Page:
|Oregon State Bar Bulletin AUGUST/SEPTEMBER 2010|
Little in life has come easily for Lana Traynor. Rather than indulging in self pity or keeping secret the horrors she has faced, however, the Portland sole practitioner hopes her experiences will provide some perspective for others.
“People make assumptions about lawyers in general, that we come from a certain background or that we make a lot of money and don’t understand how the real population lives,” she says. “I got my mother’s blessing to share these things because I want people to know those assumptions aren’t always true.”
Born in Yakima, Wash., Traynor and her two brothers — one older and one younger — grew up with a father who was verbally and physically abusive, particularly toward their mother.
The family moved to Wapato, Wash., where their father worked on a farm and the kids were required to pitch in as soon as they were able. Traynor had learned to drive a tractor by the time she was 7.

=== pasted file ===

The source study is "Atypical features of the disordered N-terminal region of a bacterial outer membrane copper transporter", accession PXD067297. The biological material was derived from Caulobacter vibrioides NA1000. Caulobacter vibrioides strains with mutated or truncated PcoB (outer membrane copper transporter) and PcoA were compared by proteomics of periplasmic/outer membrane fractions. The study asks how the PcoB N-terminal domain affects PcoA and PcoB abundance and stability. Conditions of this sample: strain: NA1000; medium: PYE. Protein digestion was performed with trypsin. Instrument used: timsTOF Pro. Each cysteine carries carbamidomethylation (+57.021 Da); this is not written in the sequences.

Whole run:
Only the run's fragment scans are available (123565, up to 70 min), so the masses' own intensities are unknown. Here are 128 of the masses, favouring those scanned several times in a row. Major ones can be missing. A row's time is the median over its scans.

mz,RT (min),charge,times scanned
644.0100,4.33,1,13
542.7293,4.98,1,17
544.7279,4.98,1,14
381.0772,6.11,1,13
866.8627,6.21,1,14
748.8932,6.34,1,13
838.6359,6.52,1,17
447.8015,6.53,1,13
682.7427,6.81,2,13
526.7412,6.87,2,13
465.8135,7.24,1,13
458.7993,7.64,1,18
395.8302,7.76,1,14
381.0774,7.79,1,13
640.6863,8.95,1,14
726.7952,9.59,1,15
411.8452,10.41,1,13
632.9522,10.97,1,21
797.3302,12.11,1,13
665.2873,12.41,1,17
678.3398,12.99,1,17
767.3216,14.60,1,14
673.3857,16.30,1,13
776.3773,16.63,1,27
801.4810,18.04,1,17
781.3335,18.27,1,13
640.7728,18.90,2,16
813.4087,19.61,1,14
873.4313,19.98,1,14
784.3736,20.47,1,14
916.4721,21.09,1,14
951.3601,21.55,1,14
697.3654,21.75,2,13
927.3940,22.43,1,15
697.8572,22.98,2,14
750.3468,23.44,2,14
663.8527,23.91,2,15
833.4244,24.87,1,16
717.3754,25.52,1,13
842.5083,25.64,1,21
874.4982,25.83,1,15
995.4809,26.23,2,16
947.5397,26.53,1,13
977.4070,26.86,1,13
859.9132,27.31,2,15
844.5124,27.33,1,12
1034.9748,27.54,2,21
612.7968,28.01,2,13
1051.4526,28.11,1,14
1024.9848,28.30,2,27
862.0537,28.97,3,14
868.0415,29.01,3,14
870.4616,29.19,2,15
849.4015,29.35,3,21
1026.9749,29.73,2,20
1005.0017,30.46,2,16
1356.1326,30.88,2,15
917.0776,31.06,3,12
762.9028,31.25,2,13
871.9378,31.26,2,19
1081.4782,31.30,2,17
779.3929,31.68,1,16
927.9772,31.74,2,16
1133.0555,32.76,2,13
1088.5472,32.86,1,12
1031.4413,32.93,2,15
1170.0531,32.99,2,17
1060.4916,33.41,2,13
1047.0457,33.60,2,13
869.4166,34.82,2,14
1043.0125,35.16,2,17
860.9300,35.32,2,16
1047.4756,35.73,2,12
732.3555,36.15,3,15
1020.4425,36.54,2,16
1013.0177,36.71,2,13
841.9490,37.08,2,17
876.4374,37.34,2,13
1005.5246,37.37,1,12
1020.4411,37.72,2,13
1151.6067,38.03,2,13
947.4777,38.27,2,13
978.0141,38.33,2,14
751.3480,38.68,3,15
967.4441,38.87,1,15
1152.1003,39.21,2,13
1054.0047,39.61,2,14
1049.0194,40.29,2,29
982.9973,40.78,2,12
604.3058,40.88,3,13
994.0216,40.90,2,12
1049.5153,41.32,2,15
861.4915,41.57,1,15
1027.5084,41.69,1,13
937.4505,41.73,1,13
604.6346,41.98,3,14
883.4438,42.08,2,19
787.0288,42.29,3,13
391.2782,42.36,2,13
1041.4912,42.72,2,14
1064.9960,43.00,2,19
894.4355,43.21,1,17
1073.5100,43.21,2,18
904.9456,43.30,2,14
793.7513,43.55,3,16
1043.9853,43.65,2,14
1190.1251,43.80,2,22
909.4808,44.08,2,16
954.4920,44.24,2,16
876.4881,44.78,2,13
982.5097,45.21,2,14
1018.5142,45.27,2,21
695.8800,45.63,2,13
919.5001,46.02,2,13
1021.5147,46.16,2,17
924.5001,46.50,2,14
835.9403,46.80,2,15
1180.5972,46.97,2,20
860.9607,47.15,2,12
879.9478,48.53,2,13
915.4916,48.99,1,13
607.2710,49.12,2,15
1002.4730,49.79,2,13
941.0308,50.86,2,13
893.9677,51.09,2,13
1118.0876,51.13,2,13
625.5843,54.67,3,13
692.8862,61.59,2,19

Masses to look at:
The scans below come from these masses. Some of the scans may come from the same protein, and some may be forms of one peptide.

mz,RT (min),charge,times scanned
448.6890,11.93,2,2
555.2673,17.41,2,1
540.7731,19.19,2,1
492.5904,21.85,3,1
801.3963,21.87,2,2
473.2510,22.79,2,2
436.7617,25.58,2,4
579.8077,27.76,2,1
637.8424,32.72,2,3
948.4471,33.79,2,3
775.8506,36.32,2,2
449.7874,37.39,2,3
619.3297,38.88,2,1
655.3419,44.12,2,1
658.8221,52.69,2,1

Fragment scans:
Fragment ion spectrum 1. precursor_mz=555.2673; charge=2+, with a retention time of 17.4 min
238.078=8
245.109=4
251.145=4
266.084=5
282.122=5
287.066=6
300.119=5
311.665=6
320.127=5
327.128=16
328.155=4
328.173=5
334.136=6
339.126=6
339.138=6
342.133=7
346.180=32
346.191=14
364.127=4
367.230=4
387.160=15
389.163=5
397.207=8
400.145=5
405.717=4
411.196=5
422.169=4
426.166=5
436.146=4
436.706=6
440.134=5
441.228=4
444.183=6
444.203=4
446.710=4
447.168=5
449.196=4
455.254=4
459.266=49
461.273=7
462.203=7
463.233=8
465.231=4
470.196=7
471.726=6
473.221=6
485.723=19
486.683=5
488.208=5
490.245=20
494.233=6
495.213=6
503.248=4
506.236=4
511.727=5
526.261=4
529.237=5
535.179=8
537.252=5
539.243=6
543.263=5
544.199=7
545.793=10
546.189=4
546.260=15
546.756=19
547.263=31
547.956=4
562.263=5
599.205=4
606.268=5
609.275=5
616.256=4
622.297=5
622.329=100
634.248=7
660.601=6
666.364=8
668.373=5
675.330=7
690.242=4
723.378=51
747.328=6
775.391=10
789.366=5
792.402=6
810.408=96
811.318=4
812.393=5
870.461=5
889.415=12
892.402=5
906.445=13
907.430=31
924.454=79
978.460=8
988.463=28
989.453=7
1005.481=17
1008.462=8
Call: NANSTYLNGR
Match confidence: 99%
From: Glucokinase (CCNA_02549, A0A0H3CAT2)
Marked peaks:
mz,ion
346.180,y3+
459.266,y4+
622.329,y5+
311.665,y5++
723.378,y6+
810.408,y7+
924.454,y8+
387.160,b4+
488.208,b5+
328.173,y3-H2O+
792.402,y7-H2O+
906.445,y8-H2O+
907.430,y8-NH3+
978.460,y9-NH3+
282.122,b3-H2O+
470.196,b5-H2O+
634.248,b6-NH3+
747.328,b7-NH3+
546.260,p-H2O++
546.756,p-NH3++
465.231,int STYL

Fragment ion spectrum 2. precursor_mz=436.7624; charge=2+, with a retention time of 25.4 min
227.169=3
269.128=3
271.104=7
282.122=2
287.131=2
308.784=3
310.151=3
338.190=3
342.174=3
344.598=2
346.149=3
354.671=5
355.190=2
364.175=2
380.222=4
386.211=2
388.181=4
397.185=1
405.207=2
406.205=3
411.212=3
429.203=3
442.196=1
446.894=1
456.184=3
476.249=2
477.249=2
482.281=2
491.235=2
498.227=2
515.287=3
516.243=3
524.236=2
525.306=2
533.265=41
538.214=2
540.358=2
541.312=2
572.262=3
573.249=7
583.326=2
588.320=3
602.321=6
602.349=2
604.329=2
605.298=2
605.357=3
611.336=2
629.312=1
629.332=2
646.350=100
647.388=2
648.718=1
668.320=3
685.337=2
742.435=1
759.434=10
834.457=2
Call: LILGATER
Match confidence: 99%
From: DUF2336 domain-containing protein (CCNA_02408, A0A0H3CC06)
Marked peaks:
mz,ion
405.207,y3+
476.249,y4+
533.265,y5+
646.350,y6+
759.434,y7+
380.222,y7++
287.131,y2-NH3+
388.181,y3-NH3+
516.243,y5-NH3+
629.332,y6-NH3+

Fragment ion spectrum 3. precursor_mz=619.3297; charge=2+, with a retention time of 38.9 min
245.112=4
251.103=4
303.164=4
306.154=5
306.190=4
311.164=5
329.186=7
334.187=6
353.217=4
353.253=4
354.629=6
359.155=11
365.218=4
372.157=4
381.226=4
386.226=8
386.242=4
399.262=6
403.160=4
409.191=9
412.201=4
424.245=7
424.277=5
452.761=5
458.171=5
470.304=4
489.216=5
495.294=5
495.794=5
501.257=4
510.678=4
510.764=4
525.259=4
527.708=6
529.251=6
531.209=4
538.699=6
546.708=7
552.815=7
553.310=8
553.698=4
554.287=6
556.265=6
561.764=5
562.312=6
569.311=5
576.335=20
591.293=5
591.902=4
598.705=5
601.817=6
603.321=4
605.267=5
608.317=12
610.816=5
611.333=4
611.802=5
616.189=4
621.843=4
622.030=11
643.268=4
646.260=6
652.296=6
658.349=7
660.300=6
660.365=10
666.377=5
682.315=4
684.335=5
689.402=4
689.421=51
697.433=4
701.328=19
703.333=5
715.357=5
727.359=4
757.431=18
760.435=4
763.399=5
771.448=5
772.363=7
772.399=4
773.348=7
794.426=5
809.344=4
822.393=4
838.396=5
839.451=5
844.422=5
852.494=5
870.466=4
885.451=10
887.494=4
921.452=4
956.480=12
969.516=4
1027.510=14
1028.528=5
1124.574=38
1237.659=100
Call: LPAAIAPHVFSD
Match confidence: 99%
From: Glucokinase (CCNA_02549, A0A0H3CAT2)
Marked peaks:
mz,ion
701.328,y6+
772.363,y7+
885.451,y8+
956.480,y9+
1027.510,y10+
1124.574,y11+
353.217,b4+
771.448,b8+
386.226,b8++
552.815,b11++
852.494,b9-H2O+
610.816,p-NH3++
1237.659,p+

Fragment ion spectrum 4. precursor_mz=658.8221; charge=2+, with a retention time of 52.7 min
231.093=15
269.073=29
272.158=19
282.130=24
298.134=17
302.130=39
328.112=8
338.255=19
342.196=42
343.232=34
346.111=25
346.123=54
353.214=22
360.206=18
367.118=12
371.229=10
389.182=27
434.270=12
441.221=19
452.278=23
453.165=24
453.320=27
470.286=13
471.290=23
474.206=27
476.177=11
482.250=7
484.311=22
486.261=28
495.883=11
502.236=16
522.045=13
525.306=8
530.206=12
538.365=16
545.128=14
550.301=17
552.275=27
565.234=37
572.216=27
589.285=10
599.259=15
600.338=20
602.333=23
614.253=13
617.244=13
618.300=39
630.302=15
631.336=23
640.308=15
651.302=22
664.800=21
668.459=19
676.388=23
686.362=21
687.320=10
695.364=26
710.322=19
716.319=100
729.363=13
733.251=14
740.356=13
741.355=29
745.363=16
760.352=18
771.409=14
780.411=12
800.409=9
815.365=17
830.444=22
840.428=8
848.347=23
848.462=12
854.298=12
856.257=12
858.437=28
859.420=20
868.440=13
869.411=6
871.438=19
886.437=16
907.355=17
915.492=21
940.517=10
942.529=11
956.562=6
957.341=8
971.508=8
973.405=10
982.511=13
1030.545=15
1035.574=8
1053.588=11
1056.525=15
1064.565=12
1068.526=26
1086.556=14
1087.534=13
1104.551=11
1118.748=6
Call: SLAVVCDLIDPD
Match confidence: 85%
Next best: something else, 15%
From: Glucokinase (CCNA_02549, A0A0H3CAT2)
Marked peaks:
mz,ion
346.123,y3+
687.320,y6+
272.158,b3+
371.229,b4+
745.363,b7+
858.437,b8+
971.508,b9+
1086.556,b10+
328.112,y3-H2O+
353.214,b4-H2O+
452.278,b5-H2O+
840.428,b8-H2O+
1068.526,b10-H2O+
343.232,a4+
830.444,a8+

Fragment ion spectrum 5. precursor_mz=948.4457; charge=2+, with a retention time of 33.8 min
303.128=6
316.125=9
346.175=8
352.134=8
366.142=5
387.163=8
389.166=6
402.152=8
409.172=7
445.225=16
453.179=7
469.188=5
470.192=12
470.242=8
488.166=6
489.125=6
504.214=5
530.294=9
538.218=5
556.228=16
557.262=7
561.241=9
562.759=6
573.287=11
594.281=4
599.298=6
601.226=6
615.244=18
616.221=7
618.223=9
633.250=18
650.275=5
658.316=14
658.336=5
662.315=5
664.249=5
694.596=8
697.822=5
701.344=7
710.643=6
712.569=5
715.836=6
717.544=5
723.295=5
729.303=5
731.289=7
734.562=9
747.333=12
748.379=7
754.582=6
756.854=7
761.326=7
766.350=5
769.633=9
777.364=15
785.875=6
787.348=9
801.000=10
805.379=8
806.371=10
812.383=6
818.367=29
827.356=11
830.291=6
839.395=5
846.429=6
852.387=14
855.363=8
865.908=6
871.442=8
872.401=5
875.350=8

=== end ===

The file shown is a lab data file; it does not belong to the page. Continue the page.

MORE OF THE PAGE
One day, when Traynor was allowed to sleep in, her brothers kept jumping on her bed and pestering her to come drive the tractor. While everyone in the family was at work, an explosion caused by a defective gas water heater tank burned their mobile home to the ground. In an instant, the little they had became nothing but the clothes they were wearing.
“Basically there was nothing left but rubble and people were still trying to loot, if you can believe that,” Traynor says. “My mom made my brothers and I go to school the next day, and I was so angry because you can’t get the smell of house smoke out of your hair or clothes easily and we got made fun of by other kids. My mom literally marched us into school, explained what had happened and that was that.”